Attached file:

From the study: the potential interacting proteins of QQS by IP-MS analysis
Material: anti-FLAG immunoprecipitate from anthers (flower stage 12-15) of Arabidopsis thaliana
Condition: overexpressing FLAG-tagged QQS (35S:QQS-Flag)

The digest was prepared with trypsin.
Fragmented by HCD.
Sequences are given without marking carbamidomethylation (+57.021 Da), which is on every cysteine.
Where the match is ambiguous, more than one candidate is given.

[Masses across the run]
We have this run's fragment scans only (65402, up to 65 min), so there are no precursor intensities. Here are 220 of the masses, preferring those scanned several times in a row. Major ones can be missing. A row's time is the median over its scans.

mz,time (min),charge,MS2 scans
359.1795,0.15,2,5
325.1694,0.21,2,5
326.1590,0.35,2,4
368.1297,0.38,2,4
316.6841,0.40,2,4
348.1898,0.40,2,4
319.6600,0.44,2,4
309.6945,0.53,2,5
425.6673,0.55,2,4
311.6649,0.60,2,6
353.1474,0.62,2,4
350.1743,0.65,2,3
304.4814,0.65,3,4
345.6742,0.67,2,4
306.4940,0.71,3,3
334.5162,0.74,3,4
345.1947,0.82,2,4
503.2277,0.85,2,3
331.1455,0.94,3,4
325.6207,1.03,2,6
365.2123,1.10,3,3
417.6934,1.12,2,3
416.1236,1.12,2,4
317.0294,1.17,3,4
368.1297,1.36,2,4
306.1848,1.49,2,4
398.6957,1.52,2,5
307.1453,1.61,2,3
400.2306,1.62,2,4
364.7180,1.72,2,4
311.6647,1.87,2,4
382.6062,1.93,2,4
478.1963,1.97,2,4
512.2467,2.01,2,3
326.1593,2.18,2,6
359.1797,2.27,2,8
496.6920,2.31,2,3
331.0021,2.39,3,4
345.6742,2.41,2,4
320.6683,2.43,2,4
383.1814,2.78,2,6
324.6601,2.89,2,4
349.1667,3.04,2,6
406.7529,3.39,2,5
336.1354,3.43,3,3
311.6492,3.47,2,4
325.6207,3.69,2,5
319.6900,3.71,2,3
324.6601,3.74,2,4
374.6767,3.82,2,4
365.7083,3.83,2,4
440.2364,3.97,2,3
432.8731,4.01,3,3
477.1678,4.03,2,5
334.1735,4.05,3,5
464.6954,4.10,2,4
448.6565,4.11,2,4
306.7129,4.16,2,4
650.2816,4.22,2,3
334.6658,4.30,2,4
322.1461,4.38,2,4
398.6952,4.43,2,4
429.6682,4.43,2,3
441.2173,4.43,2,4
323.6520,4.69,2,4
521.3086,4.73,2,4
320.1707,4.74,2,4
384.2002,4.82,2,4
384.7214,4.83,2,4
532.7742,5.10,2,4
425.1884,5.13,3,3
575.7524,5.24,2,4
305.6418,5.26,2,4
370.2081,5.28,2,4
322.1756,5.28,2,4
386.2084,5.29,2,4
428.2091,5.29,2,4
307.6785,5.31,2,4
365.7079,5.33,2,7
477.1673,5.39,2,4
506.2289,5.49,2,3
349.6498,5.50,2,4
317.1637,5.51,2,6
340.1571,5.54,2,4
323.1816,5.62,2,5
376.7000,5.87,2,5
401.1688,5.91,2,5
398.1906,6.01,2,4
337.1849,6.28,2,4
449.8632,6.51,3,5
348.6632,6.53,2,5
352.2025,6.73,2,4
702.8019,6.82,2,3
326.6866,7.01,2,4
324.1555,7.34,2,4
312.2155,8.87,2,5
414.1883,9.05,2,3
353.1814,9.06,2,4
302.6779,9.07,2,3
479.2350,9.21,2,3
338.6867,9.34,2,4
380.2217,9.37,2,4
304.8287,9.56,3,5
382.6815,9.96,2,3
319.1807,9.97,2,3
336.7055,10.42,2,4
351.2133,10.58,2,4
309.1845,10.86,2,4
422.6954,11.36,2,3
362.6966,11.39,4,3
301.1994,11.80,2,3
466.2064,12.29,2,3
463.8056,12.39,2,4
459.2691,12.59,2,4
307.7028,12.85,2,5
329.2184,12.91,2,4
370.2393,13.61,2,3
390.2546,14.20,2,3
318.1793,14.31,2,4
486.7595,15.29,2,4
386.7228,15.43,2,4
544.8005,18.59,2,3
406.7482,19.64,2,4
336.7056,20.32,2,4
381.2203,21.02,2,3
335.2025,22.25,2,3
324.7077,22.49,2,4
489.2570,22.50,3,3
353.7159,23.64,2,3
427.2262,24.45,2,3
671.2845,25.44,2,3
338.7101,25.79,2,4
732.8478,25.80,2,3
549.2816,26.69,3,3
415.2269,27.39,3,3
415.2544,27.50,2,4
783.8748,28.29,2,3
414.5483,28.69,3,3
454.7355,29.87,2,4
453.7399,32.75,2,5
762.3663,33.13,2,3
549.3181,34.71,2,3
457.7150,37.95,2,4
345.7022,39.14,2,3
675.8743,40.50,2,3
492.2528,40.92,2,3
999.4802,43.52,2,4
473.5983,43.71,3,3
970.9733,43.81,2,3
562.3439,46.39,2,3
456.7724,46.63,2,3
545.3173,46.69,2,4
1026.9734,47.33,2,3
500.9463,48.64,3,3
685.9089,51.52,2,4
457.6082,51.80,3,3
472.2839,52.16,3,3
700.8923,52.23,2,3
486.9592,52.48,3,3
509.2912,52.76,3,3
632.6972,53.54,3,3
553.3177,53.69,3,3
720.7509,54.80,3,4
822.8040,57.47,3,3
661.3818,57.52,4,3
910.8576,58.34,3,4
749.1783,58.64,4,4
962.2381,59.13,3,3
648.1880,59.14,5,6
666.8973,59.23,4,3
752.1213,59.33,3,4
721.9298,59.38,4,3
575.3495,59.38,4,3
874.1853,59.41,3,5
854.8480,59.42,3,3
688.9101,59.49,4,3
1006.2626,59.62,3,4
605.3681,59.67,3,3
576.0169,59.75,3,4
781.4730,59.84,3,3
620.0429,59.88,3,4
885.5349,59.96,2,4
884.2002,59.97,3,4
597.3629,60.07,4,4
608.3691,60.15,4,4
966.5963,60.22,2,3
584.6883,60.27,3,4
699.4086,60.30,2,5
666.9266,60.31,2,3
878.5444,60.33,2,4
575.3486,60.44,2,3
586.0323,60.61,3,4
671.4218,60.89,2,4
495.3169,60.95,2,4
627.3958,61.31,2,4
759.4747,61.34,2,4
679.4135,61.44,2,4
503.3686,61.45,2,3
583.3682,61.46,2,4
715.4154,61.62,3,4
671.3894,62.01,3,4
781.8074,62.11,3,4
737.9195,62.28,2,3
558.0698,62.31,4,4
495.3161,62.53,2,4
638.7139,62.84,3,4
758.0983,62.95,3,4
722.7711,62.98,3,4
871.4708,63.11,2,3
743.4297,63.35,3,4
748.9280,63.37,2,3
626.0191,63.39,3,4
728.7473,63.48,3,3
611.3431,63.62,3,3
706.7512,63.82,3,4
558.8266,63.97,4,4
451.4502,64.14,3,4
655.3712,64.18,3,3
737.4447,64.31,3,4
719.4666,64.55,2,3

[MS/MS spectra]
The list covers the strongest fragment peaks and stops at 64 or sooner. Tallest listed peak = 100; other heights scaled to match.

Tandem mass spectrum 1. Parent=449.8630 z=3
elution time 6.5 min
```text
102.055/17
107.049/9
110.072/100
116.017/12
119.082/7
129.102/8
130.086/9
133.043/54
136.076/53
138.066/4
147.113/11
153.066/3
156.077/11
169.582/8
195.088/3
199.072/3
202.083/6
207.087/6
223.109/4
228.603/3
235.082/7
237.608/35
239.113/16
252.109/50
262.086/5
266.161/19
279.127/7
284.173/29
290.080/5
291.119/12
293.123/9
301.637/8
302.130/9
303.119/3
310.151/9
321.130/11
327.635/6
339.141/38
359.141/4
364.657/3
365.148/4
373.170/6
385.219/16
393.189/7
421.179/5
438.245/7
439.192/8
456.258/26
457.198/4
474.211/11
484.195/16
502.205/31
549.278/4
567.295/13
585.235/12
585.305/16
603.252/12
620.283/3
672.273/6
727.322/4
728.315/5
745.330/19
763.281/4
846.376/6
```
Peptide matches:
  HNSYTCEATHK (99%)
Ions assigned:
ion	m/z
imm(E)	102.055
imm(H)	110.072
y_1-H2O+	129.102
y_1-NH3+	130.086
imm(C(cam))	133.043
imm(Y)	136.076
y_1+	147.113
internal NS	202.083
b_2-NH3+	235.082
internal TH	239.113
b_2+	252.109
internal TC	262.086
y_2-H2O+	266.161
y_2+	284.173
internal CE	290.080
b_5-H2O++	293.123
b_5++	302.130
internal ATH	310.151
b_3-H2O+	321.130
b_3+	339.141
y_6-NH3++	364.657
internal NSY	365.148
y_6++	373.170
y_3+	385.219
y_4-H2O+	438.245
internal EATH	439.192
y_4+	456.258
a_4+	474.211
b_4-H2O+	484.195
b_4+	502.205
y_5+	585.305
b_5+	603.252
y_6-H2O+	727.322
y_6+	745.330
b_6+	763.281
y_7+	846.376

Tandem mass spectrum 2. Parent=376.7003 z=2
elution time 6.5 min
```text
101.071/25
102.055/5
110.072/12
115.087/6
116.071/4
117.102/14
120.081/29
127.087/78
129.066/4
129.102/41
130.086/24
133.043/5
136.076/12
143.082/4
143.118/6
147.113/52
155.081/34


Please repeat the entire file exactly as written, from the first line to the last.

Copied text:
From the study: the potential interacting proteins of QQS by IP-MS analysis
Material: anti-FLAG immunoprecipitate from anthers (flower stage 12-15) of Arabidopsis thaliana
Condition: overexpressing FLAG-tagged QQS (35S:QQS-Flag)

The digest was prepared with trypsin.
Fragmented by HCD.
Sequences are given without marking carbamidomethylation (+57.021 Da), which is on every cysteine.
Where the match is ambiguous, more than one candidate is given.

[Masses across the run]
We have this run's fragment scans only (65402, up to 65 min), so there are no precursor intensities. Here are 220 of the masses, preferring those scanned several times in a row. Major ones can be missing. A row's time is the median over its scans.

mz,time (min),charge,MS2 scans
359.1795,0.15,2,5
325.1694,0.21,2,5
326.1590,0.35,2,4
368.1297,0.38,2,4
316.6841,0.40,2,4
348.1898,0.40,2,4
319.6600,0.44,2,4
309.6945,0.53,2,5
425.6673,0.55,2,4
311.6649,0.60,2,6
353.1474,0.62,2,4
350.1743,0.65,2,3
304.4814,0.65,3,4
345.6742,0.67,2,4
306.4940,0.71,3,3
334.5162,0.74,3,4
345.1947,0.82,2,4
503.2277,0.85,2,3
331.1455,0.94,3,4
325.6207,1.03,2,6
365.2123,1.10,3,3
417.6934,1.12,2,3
416.1236,1.12,2,4
317.0294,1.17,3,4
368.1297,1.36,2,4
306.1848,1.49,2,4
398.6957,1.52,2,5
307.1453,1.61,2,3
400.2306,1.62,2,4
364.7180,1.72,2,4
311.6647,1.87,2,4
382.6062,1.93,2,4
478.1963,1.97,2,4
512.2467,2.01,2,3
326.1593,2.18,2,6
359.1797,2.27,2,8
496.6920,2.31,2,3
331.0021,2.39,3,4
345.6742,2.41,2,4
320.6683,2.43,2,4
383.1814,2.78,2,6
324.6601,2.89,2,4
349.1667,3.04,2,6
406.7529,3.39,2,5
336.1354,3.43,3,3
311.6492,3.47,2,4
325.6207,3.69,2,5
319.6900,3.71,2,3
324.6601,3.74,2,4
374.6767,3.82,2,4
365.7083,3.83,2,4
440.2364,3.97,2,3
432.8731,4.01,3,3
477.1678,4.03,2,5
334.1735,4.05,3,5
464.6954,4.10,2,4
448.6565,4.11,2,4
306.7129,4.16,2,4
650.2816,4.22,2,3
334.6658,4.30,2,4
322.1461,4.38,2,4
398.6952,4.43,2,4
429.6682,4.43,2,3
441.2173,4.43,2,4
323.6520,4.69,2,4
521.3086,4.73,2,4
320.1707,4.74,2,4
384.2002,4.82,2,4
384.7214,4.83,2,4
532.7742,5.10,2,4
425.1884,5.13,3,3
575.7524,5.24,2,4
305.6418,5.26,2,4
370.2081,5.28,2,4
322.1756,5.28,2,4
386.2084,5.29,2,4
428.2091,5.29,2,4
307.6785,5.31,2,4
365.7079,5.33,2,7
477.1673,5.39,2,4
506.2289,5.49,2,3
349.6498,5.50,2,4
317.1637,5.51,2,6
340.1571,5.54,2,4
323.1816,5.62,2,5
376.7000,5.87,2,5
401.1688,5.91,2,5
398.1906,6.01,2,4
337.1849,6.28,2,4
449.8632,6.51,3,5
348.6632,6.53,2,5
352.2025,6.73,2,4
702.8019,6.82,2,3
326.6866,7.01,2,4
324.1555,7.34,2,4
312.2155,8.87,2,5
414.1883,9.05,2,3
353.1814,9.06,2,4
302.6779,9.07,2,3
479.2350,9.21,2,3
338.6867,9.34,2,4
380.2217,9.37,2,4
304.8287,9.56,3,5
382.6815,9.96,2,3
319.1807,9.97,2,3
336.7055,10.42,2,4
351.2133,10.58,2,4
309.1845,10.86,2,4
422.6954,11.36,2,3
362.6966,11.39,4,3
301.1994,11.80,2,3
466.2064,12.29,2,3
463.8056,12.39,2,4
459.2691,12.59,2,4
307.7028,12.85,2,5
329.2184,12.91,2,4
370.2393,13.61,2,3
390.2546,14.20,2,3
318.1793,14.31,2,4
486.7595,15.29,2,4
386.7228,15.43,2,4
544.8005,18.59,2,3
406.7482,19.64,2,4
336.7056,20.32,2,4
381.2203,21.02,2,3
335.2025,22.25,2,3
324.7077,22.49,2,4
489.2570,22.50,3,3
353.7159,23.64,2,3
427.2262,24.45,2,3
671.2845,25.44,2,3
338.7101,25.79,2,4
732.8478,25.80,2,3
549.2816,26.69,3,3
415.2269,27.39,3,3
415.2544,27.50,2,4
783.8748,28.29,2,3
414.5483,28.69,3,3
454.7355,29.87,2,4
453.7399,32.75,2,5
762.3663,33.13,2,3
549.3181,34.71,2,3
457.7150,37.95,2,4
345.7022,39.14,2,3
675.8743,40.50,2,3
492.2528,40.92,2,3
999.4802,43.52,2,4
473.5983,43.71,3,3
970.9733,43.81,2,3
562.3439,46.39,2,3
456.7724,46.63,2,3
545.3173,46.69,2,4
1026.9734,47.33,2,3
500.9463,48.64,3,3
685.9089,51.52,2,4
457.6082,51.80,3,3
472.2839,52.16,3,3
700.8923,52.23,2,3
486.9592,52.48,3,3
509.2912,52.76,3,3
632.6972,53.54,3,3
553.3177,53.69,3,3
720.7509,54.80,3,4
822.8040,57.47,3,3
661.3818,57.52,4,3
910.8576,58.34,3,4
749.1783,58.64,4,4
962.2381,59.13,3,3
648.1880,59.14,5,6
666.8973,59.23,4,3
752.1213,59.33,3,4
721.9298,59.38,4,3
575.3495,59.38,4,3
874.1853,59.41,3,5
854.8480,59.42,3,3
688.9101,59.49,4,3
1006.2626,59.62,3,4
605.3681,59.67,3,3
576.0169,59.75,3,4
781.4730,59.84,3,3
620.0429,59.88,3,4
885.5349,59.96,2,4
884.2002,59.97,3,4
597.3629,60.07,4,4
608.3691,60.15,4,4
966.5963,60.22,2,3
584.6883,60.27,3,4
699.4086,60.30,2,5
666.9266,60.31,2,3
878.5444,60.33,2,4
575.3486,60.44,2,3
586.0323,60.61,3,4
671.4218,60.89,2,4
495.3169,60.95,2,4
627.3958,61.31,2,4
759.4747,61.34,2,4
679.4135,61.44,2,4
503.3686,61.45,2,3
583.3682,61.46,2,4
715.4154,61.62,3,4
671.3894,62.01,3,4
781.8074,62.11,3,4
737.9195,62.28,2,3
558.0698,62.31,4,4
495.3161,62.53,2,4
638.7139,62.84,3,4
758.0983,62.95,3,4
722.7711,62.98,3,4
871.4708,63.11,2,3
743.4297,63.35,3,4
748.9280,63.37,2,3
626.0191,63.39,3,4
728.7473,63.48,3,3
611.3431,63.62,3,3
706.7512,63.82,3,4
558.8266,63.97,4,4
451.4502,64.14,3,4
655.3712,64.18,3,3
737.4447,64.31,3,4
719.4666,64.55,2,3

[MS/MS spectra]
The list covers the strongest fragment peaks and stops at 64 or sooner. Tallest listed peak = 100; other heights scaled to match.

Tandem mass spectrum 1. Parent=449.8630 z=3
elution time 6.5 min
```text
102.055/17
107.049/9
110.072/100
116.017/12
119.082/7
129.102/8
130.086/9
133.043/54
136.076/53
138.066/4
147.113/11
153.066/3
156.077/11
169.582/8
195.088/3
199.072/3
202.083/6
207.087/6
223.109/4
228.603/3
235.082/7
237.608/35
239.113/16
252.109/50
262.086/5
266.161/19
279.127/7
284.173/29
290.080/5
291.119/12
293.123/9
301.637/8
302.130/9
303.119/3
310.151/9
321.130/11
327.635/6
339.141/38
359.141/4
364.657/3
365.148/4
373.170/6
385.219/16
393.189/7
421.179/5
438.245/7
439.192/8
456.258/26
457.198/4
474.211/11
484.195/16
502.205/31
549.278/4
567.295/13
585.235/12
585.305/16
603.252/12
620.283/3
672.273/6
727.322/4
728.315/5
745.330/19
763.281/4
846.376/6
```
Peptide matches:
  HNSYTCEATHK (99%)
Ions assigned:
ion	m/z
imm(E)	102.055
imm(H)	110.072
y_1-H2O+	129.102
y_1-NH3+	130.086
imm(C(cam))	133.043
imm(Y)	136.076
y_1+	147.113
internal NS	202.083
b_2-NH3+	235.082
internal TH	239.113
b_2+	252.109
internal TC	262.086
y_2-H2O+	266.161
y_2+	284.173
internal CE	290.080
b_5-H2O++	293.123
b_5++	302.130
internal ATH	310.151
b_3-H2O+	321.130
b_3+	339.141
y_6-NH3++	364.657
internal NSY	365.148
y_6++	373.170
y_3+	385.219
y_4-H2O+	438.245
internal EATH	439.192
y_4+	456.258
a_4+	474.211
b_4-H2O+	484.195
b_4+	502.205
y_5+	585.305
b_5+	603.252
y_6-H2O+	727.322
y_6+	745.330
b_6+	763.281
y_7+	846.376

Tandem mass spectrum 2. Parent=376.7003 z=2
elution time 6.5 min
```text
101.071/25
102.055/5
110.072/12
115.087/6
116.071/4
117.102/14
120.081/29
127.087/78
129.066/4
129.102/41
130.086/24
133.043/5
136.076/12
143.082/4
143.118/6
147.113/52
155.081/34